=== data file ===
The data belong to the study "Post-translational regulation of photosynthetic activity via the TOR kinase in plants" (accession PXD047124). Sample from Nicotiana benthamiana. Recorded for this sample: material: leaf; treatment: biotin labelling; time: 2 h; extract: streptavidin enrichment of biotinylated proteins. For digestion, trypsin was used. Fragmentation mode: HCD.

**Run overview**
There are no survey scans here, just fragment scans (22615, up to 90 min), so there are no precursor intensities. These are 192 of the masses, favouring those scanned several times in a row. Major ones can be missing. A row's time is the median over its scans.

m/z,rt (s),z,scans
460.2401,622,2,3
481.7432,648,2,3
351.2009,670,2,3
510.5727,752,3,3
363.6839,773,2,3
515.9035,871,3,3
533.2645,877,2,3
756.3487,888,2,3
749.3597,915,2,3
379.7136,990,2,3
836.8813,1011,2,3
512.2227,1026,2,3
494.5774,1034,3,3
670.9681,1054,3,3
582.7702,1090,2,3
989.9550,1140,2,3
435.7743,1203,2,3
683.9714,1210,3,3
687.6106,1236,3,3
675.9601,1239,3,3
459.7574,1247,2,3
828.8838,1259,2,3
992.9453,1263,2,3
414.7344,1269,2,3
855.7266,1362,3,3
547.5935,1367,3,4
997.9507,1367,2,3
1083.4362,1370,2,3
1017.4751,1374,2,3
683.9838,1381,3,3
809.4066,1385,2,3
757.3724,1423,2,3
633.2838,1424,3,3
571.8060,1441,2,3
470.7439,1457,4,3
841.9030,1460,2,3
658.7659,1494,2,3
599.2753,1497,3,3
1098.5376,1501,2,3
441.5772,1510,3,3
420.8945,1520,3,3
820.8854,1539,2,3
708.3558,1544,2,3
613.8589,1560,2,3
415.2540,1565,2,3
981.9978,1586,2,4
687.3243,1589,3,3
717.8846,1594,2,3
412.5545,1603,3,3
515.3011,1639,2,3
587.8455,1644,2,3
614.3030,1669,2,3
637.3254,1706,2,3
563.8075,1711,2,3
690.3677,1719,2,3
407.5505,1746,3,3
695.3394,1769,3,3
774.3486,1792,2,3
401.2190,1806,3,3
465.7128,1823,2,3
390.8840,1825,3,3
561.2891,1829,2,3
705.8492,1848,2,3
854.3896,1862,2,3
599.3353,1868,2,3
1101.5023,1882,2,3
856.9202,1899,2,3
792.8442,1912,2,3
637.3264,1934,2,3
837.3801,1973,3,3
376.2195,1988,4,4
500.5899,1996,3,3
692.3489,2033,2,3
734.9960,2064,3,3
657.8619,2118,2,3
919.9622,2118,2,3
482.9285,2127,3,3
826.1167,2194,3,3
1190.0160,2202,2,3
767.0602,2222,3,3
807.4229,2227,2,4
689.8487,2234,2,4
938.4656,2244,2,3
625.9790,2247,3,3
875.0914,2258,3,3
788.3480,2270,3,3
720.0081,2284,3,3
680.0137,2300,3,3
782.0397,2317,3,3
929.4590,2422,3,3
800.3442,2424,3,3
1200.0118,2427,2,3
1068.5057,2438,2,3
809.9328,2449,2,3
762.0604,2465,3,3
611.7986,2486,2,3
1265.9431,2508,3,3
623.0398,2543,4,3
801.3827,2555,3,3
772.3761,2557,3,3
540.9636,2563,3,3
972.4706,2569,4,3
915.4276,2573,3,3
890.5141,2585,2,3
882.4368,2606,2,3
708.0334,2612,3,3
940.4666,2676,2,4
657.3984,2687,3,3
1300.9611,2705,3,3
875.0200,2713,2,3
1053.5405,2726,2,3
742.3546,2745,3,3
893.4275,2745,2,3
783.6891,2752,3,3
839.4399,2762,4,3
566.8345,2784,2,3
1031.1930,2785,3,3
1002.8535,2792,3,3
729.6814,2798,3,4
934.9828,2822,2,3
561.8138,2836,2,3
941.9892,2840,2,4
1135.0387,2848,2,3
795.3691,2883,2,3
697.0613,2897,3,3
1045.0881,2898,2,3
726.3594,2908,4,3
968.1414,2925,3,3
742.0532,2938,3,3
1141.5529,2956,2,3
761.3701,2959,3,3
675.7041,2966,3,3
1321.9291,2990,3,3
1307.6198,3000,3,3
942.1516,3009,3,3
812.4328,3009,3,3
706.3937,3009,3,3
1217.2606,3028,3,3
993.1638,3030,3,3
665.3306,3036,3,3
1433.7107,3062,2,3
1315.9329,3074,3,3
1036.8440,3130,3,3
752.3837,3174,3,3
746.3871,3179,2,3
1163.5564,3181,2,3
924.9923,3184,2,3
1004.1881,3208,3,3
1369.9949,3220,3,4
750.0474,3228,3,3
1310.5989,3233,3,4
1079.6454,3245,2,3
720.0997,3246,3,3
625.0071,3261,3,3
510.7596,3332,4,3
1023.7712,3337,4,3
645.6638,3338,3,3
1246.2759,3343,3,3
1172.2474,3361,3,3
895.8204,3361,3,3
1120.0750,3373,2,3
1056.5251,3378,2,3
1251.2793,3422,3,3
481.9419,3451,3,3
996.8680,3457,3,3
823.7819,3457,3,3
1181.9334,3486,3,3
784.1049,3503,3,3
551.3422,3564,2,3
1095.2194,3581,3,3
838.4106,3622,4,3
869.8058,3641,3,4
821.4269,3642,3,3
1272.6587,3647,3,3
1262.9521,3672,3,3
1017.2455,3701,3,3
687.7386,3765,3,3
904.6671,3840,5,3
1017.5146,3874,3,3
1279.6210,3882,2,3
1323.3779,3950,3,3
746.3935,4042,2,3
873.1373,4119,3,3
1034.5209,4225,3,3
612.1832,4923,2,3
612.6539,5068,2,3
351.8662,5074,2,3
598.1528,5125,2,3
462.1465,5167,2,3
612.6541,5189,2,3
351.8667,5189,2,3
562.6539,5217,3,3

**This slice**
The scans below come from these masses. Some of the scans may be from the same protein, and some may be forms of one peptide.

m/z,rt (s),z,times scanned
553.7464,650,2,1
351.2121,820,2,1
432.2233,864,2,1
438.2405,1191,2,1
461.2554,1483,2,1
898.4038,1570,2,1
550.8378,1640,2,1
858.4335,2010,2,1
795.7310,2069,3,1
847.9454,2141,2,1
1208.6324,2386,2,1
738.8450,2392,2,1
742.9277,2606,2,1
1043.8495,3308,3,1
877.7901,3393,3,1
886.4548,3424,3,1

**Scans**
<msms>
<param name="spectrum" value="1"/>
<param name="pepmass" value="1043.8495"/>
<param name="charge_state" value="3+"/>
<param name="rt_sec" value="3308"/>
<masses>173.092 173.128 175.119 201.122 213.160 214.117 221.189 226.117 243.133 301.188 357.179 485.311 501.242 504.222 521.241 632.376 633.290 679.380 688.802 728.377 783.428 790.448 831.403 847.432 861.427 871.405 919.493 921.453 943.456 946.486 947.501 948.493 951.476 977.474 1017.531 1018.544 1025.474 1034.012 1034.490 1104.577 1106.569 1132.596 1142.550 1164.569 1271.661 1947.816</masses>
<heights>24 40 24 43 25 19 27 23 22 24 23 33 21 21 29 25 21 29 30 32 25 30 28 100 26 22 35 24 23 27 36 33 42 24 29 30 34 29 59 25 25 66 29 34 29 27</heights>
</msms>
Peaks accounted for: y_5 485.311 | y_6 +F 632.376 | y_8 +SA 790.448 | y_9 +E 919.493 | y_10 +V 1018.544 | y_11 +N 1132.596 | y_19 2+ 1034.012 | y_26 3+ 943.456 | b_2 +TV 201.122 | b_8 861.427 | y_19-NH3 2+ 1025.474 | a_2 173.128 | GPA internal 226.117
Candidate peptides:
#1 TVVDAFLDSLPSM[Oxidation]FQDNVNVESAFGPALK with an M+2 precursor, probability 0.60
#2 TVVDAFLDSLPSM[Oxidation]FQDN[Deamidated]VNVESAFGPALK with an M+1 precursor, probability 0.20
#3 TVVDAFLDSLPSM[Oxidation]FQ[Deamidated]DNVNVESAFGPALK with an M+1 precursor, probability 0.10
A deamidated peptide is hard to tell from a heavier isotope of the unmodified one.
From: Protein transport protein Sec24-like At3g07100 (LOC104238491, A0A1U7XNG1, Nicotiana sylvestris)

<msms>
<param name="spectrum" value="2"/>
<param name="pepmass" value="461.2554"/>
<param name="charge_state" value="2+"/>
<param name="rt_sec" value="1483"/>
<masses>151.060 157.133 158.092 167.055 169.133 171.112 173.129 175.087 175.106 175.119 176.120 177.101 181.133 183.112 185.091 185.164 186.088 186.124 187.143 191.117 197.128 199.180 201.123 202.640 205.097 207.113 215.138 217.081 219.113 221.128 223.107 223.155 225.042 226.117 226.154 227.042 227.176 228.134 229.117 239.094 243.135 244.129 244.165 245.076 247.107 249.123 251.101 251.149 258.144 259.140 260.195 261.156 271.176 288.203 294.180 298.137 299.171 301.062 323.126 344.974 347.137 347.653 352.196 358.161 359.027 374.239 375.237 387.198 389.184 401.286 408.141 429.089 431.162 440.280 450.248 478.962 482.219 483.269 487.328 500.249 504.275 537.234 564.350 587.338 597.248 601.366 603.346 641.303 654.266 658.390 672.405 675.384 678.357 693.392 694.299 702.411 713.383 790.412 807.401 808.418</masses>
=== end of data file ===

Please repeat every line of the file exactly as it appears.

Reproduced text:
The data belong to the study "Post-translational regulation of photosynthetic activity via the TOR kinase in plants" (accession PXD047124). Sample from Nicotiana benthamiana. Recorded for this sample: material: leaf; treatment: biotin labelling; time: 2 h; extract: streptavidin enrichment of biotinylated proteins. For digestion, trypsin was used. Fragmentation mode: HCD.

**Run overview**
There are no survey scans here, just fragment scans (22615, up to 90 min), so there are no precursor intensities. These are 192 of the masses, favouring those scanned several times in a row. Major ones can be missing. A row's time is the median over its scans.

m/z,rt (s),z,scans
460.2401,622,2,3
481.7432,648,2,3
351.2009,670,2,3
510.5727,752,3,3
363.6839,773,2,3
515.9035,871,3,3
533.2645,877,2,3
756.3487,888,2,3
749.3597,915,2,3
379.7136,990,2,3
836.8813,1011,2,3
512.2227,1026,2,3
494.5774,1034,3,3
670.9681,1054,3,3
582.7702,1090,2,3
989.9550,1140,2,3
435.7743,1203,2,3
683.9714,1210,3,3
687.6106,1236,3,3
675.9601,1239,3,3
459.7574,1247,2,3
828.8838,1259,2,3
992.9453,1263,2,3
414.7344,1269,2,3
855.7266,1362,3,3
547.5935,1367,3,4
997.9507,1367,2,3
1083.4362,1370,2,3
1017.4751,1374,2,3
683.9838,1381,3,3
809.4066,1385,2,3
757.3724,1423,2,3
633.2838,1424,3,3
571.8060,1441,2,3
470.7439,1457,4,3
841.9030,1460,2,3
658.7659,1494,2,3
599.2753,1497,3,3
1098.5376,1501,2,3
441.5772,1510,3,3
420.8945,1520,3,3
820.8854,1539,2,3
708.3558,1544,2,3
613.8589,1560,2,3
415.2540,1565,2,3
981.9978,1586,2,4
687.3243,1589,3,3
717.8846,1594,2,3
412.5545,1603,3,3
515.3011,1639,2,3
587.8455,1644,2,3
614.3030,1669,2,3
637.3254,1706,2,3
563.8075,1711,2,3
690.3677,1719,2,3
407.5505,1746,3,3
695.3394,1769,3,3
774.3486,1792,2,3
401.2190,1806,3,3
465.7128,1823,2,3
390.8840,1825,3,3
561.2891,1829,2,3
705.8492,1848,2,3
854.3896,1862,2,3
599.3353,1868,2,3
1101.5023,1882,2,3
856.9202,1899,2,3
792.8442,1912,2,3
637.3264,1934,2,3
837.3801,1973,3,3
376.2195,1988,4,4
500.5899,1996,3,3
692.3489,2033,2,3
734.9960,2064,3,3
657.8619,2118,2,3
919.9622,2118,2,3
482.9285,2127,3,3
826.1167,2194,3,3
1190.0160,2202,2,3
767.0602,2222,3,3
807.4229,2227,2,4
689.8487,2234,2,4
938.4656,2244,2,3
625.9790,2247,3,3
875.0914,2258,3,3
788.3480,2270,3,3
720.0081,2284,3,3
680.0137,2300,3,3
782.0397,2317,3,3
929.4590,2422,3,3
800.3442,2424,3,3
1200.0118,2427,2,3
1068.5057,2438,2,3
809.9328,2449,2,3
762.0604,2465,3,3
611.7986,2486,2,3
1265.9431,2508,3,3
623.0398,2543,4,3
801.3827,2555,3,3
772.3761,2557,3,3
540.9636,2563,3,3
972.4706,2569,4,3
915.4276,2573,3,3
890.5141,2585,2,3
882.4368,2606,2,3
708.0334,2612,3,3
940.4666,2676,2,4
657.3984,2687,3,3
1300.9611,2705,3,3
875.0200,2713,2,3
1053.5405,2726,2,3
742.3546,2745,3,3
893.4275,2745,2,3
783.6891,2752,3,3
839.4399,2762,4,3
566.8345,2784,2,3
1031.1930,2785,3,3
1002.8535,2792,3,3
729.6814,2798,3,4
934.9828,2822,2,3
561.8138,2836,2,3
941.9892,2840,2,4
1135.0387,2848,2,3
795.3691,2883,2,3
697.0613,2897,3,3
1045.0881,2898,2,3
726.3594,2908,4,3
968.1414,2925,3,3
742.0532,2938,3,3
1141.5529,2956,2,3
761.3701,2959,3,3
675.7041,2966,3,3
1321.9291,2990,3,3
1307.6198,3000,3,3
942.1516,3009,3,3
812.4328,3009,3,3
706.3937,3009,3,3
1217.2606,3028,3,3
993.1638,3030,3,3
665.3306,3036,3,3
1433.7107,3062,2,3
1315.9329,3074,3,3
1036.8440,3130,3,3
752.3837,3174,3,3
746.3871,3179,2,3
1163.5564,3181,2,3
924.9923,3184,2,3
1004.1881,3208,3,3
1369.9949,3220,3,4
750.0474,3228,3,3
1310.5989,3233,3,4
1079.6454,3245,2,3
720.0997,3246,3,3
625.0071,3261,3,3
510.7596,3332,4,3
1023.7712,3337,4,3
645.6638,3338,3,3
1246.2759,3343,3,3
1172.2474,3361,3,3
895.8204,3361,3,3
1120.0750,3373,2,3
1056.5251,3378,2,3
1251.2793,3422,3,3
481.9419,3451,3,3
996.8680,3457,3,3
823.7819,3457,3,3
1181.9334,3486,3,3
784.1049,3503,3,3
551.3422,3564,2,3
1095.2194,3581,3,3
838.4106,3622,4,3
869.8058,3641,3,4
821.4269,3642,3,3
1272.6587,3647,3,3
1262.9521,3672,3,3
1017.2455,3701,3,3
687.7386,3765,3,3
904.6671,3840,5,3
1017.5146,3874,3,3
1279.6210,3882,2,3
1323.3779,3950,3,3
746.3935,4042,2,3
873.1373,4119,3,3
1034.5209,4225,3,3
612.1832,4923,2,3
612.6539,5068,2,3
351.8662,5074,2,3
598.1528,5125,2,3
462.1465,5167,2,3
612.6541,5189,2,3
351.8667,5189,2,3
562.6539,5217,3,3

**This slice**
The scans below come from these masses. Some of the scans may be from the same protein, and some may be forms of one peptide.

m/z,rt (s),z,times scanned
553.7464,650,2,1
351.2121,820,2,1
432.2233,864,2,1
438.2405,1191,2,1
461.2554,1483,2,1
898.4038,1570,2,1
550.8378,1640,2,1
858.4335,2010,2,1
795.7310,2069,3,1
847.9454,2141,2,1
1208.6324,2386,2,1
738.8450,2392,2,1
742.9277,2606,2,1
1043.8495,3308,3,1
877.7901,3393,3,1
886.4548,3424,3,1

**Scans**
<msms>
<param name="spectrum" value="1"/>
<param name="pepmass" value="1043.8495"/>
<param name="charge_state" value="3+"/>
<param name="rt_sec" value="3308"/>
<masses>173.092 173.128 175.119 201.122 213.160 214.117 221.189 226.117 243.133 301.188 357.179 485.311 501.242 504.222 521.241 632.376 633.290 679.380 688.802 728.377 783.428 790.448 831.403 847.432 861.427 871.405 919.493 921.453 943.456 946.486 947.501 948.493 951.476 977.474 1017.531 1018.544 1025.474 1034.012 1034.490 1104.577 1106.569 1132.596 1142.550 1164.569 1271.661 1947.816</masses>
<heights>24 40 24 43 25 19 27 23 22 24 23 33 21 21 29 25 21 29 30 32 25 30 28 100 26 22 35 24 23 27 36 33 42 24 29 30 34 29 59 25 25 66 29 34 29 27</heights>
</msms>
Peaks accounted for: y_5 485.311 | y_6 +F 632.376 | y_8 +SA 790.448 | y_9 +E 919.493 | y_10 +V 1018.544 | y_11 +N 1132.596 | y_19 2+ 1034.012 | y_26 3+ 943.456 | b_2 +TV 201.122 | b_8 861.427 | y_19-NH3 2+ 1025.474 | a_2 173.128 | GPA internal 226.117
Candidate peptides:
#1 TVVDAFLDSLPSM[Oxidation]FQDNVNVESAFGPALK with an M+2 precursor, probability 0.60
#2 TVVDAFLDSLPSM[Oxidation]FQDN[Deamidated]VNVESAFGPALK with an M+1 precursor, probability 0.20
#3 TVVDAFLDSLPSM[Oxidation]FQ[Deamidated]DNVNVESAFGPALK with an M+1 precursor, probability 0.10
A deamidated peptide is hard to tell from a heavier isotope of the unmodified one.
From: Protein transport protein Sec24-like At3g07100 (LOC104238491, A0A1U7XNG1, Nicotiana sylvestris)

<msms>
<param name="spectrum" value="2"/>
<param name="pepmass" value="461.2554"/>
<param name="charge_state" value="2+"/>
<param name="rt_sec" value="1483"/>
<masses>151.060 157.133 158.092 167.055 169.133 171.112 173.129 175.087 175.106 175.119 176.120 177.101 181.133 183.112 185.091 185.164 186.088 186.124 187.143 191.117 197.128 199.180 201.123 202.640 205.097 207.113 215.138 217.081 219.113 221.128 223.107 223.155 225.042 226.117 226.154 227.042 227.176 228.134 229.117 239.094 243.135 244.129 244.165 245.076 247.107 249.123 251.101 251.149 258.144 259.140 260.195 261.156 271.176 288.203 294.180 298.137 299.171 301.062 323.126 344.974 347.137 347.653 352.196 358.161 359.027 374.239 375.237 387.198 389.184 401.286 408.141 429.089 431.162 440.280 450.248 478.962 482.219 483.269 487.328 500.249 504.275 537.234 564.350 587.338 597.248 601.366 603.346 641.303 654.266 658.390 672.405 675.384 678.357 693.392 694.299 702.411 713.383 790.412 807.401 808.418</masses>